As time progresses Pi learns the lesson that hunger can change everything you thought you knew about yourself. After a few dramatic scenes of flying fish, and a tanker sailing past them, a terrible storm arises. Pi cries out, ‘I surrender, what more do you want?’ After the floating island with the thousands of meerkats scurrying around, Pi comes to the conclusion that he needs to set sail again as the islandwill eventually destroy him. At the end of the Pacific Ocean episode, Pi has morphed into a philosopher as he declares, ‘Life is an act of letting go.’ When the boat is washed up on the coast of Mexico, Richard just walks off into the forest. Pi is devastated because this is an unceremonious parting of the ways, after all they had been through.
Two Japanese men from the shipping company come to interview Pi. He tells them the story of his adventure on the lifeboat with the Bengal tiger. They are incredulous, especially when he tells them about Orange Juice, the orang-utan who came floating towards him on a bunch of bananas. ‘But bananas don’t float,’ one of them comments. They want a better story for their report. Pi provides one full of ‘yeastless factuality,’ where he was the tiger, the mother was the orang-utan, the Happy Buddhist was the zebra, and the hyena was the cook. They look on, horrified. Pi says, 'so tell me, since it makes no factual difference to you and you can't prove the question either way, which story do you prefer? Which is the better story, the story with animals or the story without animals?'
Mr. Okamoto states, 'That's an interesting question.’
Mr. Chiba says, 'The story with animals.'
Mr. Okamoto comments, ‘Yes. The story with animals is the better story.'
And Pi declares, 'Thank you. And so it goes with God.'
If the listener of Pi’s tale does not believe in God by the end of the story, the viewer will certainly.
Review of Wuthering Heights
Wuthering Heights, the latest Brontë adaptation was directed by Andrea Arnold and premiered at Venice Film Festival in 2011. Arnold’s first film, Red Road won the Jury Prize in Cannes 2006, and Fish Tank, won the same award in Cannes, 2009. Kaya Rose Scodelario plays the adult Cathy Earnshaw, while James Howson plays the adult Heathcliff. Shannon Beer stars as Catherine Earnshaw junior and Solomon Glave as Heathcliff junior.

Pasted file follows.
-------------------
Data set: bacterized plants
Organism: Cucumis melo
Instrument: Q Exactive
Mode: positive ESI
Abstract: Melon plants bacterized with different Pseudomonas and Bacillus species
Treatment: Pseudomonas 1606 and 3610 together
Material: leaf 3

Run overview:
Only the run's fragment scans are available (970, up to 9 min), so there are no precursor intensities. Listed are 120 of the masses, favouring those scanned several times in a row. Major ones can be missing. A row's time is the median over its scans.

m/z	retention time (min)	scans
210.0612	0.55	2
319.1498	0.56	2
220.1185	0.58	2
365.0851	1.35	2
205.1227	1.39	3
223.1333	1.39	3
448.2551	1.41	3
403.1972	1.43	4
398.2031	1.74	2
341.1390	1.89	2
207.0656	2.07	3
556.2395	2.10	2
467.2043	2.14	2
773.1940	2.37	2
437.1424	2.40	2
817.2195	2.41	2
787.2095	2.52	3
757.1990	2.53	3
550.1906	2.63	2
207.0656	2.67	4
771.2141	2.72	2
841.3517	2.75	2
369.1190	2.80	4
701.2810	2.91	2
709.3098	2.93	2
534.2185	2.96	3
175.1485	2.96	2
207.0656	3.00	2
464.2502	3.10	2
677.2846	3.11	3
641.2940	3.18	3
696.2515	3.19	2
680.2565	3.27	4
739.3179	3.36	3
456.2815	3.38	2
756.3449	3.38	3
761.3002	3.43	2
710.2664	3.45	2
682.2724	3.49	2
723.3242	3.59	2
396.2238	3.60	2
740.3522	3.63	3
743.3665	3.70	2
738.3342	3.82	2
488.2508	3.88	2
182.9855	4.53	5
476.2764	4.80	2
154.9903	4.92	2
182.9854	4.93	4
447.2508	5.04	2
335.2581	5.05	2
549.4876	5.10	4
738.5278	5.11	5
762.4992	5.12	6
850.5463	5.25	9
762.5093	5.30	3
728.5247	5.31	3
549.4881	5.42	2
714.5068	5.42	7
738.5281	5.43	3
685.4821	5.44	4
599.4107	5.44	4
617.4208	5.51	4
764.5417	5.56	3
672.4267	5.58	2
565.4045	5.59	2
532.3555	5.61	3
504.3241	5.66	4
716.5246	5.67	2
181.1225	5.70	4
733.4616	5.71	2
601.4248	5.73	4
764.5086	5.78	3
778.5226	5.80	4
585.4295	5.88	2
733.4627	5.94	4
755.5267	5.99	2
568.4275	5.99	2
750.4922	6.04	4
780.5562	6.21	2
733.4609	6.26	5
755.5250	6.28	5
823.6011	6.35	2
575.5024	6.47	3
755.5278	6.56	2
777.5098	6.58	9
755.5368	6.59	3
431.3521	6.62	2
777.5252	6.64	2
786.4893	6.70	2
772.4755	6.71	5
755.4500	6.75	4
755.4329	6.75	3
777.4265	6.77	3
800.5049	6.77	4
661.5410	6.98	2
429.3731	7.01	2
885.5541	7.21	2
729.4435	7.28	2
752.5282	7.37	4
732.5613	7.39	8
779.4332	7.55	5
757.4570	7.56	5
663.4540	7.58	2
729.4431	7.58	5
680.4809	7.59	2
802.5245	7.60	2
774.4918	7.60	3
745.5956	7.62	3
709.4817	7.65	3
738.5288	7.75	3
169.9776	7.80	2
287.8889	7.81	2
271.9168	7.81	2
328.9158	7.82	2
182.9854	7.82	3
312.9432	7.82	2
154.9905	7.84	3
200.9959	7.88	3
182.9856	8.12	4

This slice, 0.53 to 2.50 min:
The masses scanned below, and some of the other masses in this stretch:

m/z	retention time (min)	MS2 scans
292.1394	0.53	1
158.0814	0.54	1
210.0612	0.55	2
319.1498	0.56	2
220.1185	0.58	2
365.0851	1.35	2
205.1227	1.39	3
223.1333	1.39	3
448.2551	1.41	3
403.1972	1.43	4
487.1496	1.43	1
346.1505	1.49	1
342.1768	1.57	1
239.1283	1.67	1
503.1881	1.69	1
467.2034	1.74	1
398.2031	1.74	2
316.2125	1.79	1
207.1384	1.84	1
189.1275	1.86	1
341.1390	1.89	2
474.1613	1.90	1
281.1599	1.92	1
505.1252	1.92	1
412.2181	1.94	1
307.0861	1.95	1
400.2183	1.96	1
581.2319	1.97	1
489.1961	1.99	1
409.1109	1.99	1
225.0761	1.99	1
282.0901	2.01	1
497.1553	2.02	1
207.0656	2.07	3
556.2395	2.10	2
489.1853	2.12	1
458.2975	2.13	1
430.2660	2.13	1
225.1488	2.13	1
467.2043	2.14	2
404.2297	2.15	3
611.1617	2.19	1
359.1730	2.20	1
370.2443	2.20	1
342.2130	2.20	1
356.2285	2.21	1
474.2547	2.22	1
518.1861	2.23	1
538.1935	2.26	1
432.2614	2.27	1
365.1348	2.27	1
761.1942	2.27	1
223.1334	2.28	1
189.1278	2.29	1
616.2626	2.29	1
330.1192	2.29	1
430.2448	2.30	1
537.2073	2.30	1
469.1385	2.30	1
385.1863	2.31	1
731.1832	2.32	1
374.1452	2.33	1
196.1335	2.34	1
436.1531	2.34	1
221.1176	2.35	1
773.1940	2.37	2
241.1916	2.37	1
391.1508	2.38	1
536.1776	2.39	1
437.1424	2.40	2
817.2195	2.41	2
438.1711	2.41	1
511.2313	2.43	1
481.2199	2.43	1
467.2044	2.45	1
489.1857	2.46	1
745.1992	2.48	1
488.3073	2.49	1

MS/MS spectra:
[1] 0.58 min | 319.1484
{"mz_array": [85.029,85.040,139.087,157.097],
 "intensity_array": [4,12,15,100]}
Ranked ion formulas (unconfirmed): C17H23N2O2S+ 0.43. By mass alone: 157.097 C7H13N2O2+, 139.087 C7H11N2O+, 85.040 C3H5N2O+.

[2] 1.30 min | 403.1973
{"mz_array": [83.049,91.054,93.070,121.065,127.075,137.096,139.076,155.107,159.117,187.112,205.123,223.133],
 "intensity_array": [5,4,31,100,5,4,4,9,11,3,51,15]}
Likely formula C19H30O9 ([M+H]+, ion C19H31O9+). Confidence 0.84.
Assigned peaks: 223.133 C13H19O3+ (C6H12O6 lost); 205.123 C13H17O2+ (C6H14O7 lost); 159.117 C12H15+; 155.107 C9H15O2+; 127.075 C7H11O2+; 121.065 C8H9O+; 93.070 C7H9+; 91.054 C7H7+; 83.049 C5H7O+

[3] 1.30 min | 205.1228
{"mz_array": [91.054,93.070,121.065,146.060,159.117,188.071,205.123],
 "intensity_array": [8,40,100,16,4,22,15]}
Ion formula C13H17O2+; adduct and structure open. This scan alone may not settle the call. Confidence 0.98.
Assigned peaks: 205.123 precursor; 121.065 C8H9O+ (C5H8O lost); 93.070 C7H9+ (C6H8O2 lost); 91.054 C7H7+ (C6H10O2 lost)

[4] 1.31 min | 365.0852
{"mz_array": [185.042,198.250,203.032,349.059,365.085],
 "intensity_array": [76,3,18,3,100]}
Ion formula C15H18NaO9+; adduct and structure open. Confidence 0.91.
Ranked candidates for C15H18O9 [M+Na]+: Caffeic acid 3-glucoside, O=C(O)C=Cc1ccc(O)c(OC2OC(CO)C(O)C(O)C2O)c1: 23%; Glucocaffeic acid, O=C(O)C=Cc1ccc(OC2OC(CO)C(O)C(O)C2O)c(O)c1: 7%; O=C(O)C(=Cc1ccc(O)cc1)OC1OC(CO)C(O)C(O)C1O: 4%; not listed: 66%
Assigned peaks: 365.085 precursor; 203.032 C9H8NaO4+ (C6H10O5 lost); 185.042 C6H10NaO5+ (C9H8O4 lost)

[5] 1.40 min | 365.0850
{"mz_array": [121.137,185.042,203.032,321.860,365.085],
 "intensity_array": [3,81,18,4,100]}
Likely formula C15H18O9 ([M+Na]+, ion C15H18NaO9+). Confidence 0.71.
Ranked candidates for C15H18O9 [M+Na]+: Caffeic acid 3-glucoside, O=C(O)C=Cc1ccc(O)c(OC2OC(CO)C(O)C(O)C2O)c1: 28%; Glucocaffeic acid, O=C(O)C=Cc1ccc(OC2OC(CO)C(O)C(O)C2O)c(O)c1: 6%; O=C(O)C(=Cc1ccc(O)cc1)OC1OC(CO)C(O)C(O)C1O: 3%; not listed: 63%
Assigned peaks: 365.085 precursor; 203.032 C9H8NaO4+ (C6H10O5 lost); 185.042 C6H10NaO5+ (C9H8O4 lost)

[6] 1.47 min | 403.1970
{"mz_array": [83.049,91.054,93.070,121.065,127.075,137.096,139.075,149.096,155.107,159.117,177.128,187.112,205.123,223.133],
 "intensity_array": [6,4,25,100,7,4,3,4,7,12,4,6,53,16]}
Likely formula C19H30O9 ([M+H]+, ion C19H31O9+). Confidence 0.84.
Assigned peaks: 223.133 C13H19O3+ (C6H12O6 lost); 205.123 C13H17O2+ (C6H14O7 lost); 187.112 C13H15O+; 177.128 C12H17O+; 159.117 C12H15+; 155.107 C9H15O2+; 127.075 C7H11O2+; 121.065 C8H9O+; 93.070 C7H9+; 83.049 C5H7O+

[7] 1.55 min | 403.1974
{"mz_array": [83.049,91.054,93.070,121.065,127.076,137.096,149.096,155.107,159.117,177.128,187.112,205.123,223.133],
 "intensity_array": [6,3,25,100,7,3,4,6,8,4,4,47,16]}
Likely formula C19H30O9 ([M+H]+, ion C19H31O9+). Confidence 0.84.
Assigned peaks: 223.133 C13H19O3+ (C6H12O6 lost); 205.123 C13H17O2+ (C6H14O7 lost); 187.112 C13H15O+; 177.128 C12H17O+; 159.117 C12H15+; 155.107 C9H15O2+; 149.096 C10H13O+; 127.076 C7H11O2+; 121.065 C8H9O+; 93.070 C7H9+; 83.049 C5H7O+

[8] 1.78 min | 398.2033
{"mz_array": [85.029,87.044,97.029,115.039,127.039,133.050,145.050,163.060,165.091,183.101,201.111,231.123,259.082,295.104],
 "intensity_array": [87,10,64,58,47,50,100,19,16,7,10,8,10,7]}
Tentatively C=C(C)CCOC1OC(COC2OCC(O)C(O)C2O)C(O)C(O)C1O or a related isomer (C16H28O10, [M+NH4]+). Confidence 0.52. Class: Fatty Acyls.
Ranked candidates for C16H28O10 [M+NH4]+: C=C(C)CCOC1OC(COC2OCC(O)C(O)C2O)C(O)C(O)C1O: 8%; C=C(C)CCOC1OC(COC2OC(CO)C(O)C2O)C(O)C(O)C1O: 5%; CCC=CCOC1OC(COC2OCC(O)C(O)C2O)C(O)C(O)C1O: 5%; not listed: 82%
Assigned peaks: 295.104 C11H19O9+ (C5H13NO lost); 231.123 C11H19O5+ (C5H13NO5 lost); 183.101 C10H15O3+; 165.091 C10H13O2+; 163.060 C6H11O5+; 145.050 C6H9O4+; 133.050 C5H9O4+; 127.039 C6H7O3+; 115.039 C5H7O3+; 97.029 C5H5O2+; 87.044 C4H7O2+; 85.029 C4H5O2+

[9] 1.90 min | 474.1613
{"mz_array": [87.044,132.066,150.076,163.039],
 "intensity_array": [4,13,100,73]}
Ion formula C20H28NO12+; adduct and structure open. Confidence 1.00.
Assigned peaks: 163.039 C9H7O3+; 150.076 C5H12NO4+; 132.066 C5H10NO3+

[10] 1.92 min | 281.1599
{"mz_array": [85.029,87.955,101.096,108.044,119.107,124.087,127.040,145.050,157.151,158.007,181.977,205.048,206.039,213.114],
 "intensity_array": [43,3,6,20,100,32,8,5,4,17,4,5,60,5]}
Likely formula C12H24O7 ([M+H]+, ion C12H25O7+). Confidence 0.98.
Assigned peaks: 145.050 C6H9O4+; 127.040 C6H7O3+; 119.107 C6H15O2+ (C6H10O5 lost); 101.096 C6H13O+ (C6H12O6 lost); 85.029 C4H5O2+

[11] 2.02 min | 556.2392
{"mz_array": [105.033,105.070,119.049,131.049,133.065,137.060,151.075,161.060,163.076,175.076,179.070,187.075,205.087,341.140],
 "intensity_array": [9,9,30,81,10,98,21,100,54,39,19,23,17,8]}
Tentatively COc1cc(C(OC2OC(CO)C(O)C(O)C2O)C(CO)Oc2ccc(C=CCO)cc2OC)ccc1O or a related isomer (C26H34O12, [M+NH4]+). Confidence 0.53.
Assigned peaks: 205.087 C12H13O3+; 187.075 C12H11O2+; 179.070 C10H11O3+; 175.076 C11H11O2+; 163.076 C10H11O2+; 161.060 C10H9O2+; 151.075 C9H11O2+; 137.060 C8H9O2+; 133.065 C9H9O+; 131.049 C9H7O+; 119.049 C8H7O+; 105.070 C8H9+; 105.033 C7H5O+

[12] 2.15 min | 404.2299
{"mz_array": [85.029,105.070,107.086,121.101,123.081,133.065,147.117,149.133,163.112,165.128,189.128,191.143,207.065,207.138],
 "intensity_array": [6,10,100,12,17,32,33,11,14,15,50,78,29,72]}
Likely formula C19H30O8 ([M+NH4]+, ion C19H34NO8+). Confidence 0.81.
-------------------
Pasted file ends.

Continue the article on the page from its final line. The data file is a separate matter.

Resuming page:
In Wuthering Heights, Heathcliff, Catherine Earnshaw’s foster brother, a foundling from the streets of Liverpool, forms a close bond with her. When Cathy grows up she marries the foppish Edgar Linton for money and security and rejects the feral Heathcliff. Although as she admits to Nellie, the housekeeper “I am Heathcliff—he's always, always in my mind—not as a pleasure, any more than I am always a pleasure to myself— but as my own being—so, don't talk of our separation again—it is impracticable.” But after this separation takes place, Heathcliff wreaks a revenge that is out all proportion to the deed, and continues his snarling malevolence into the next generation.
It is a very apt that this film is shown in Belfast, a mere thirty three miles from Rathfriland, the homeland of the Reverend Patrick Brontë, father of the famous Emily Brontë, who penned Wuthering Heights in 1847. In fact one of the Brontë descendents, Carol Katherine Brontë still lives in County Down, and has completed research and gives talks on the famous family and Patrick’s early life in Ireland. Emily Brontë’s book was greeted with a mixture of criticism and disapproval and one paper described it as a ‘strange sort of book—baffling all regular criticism.’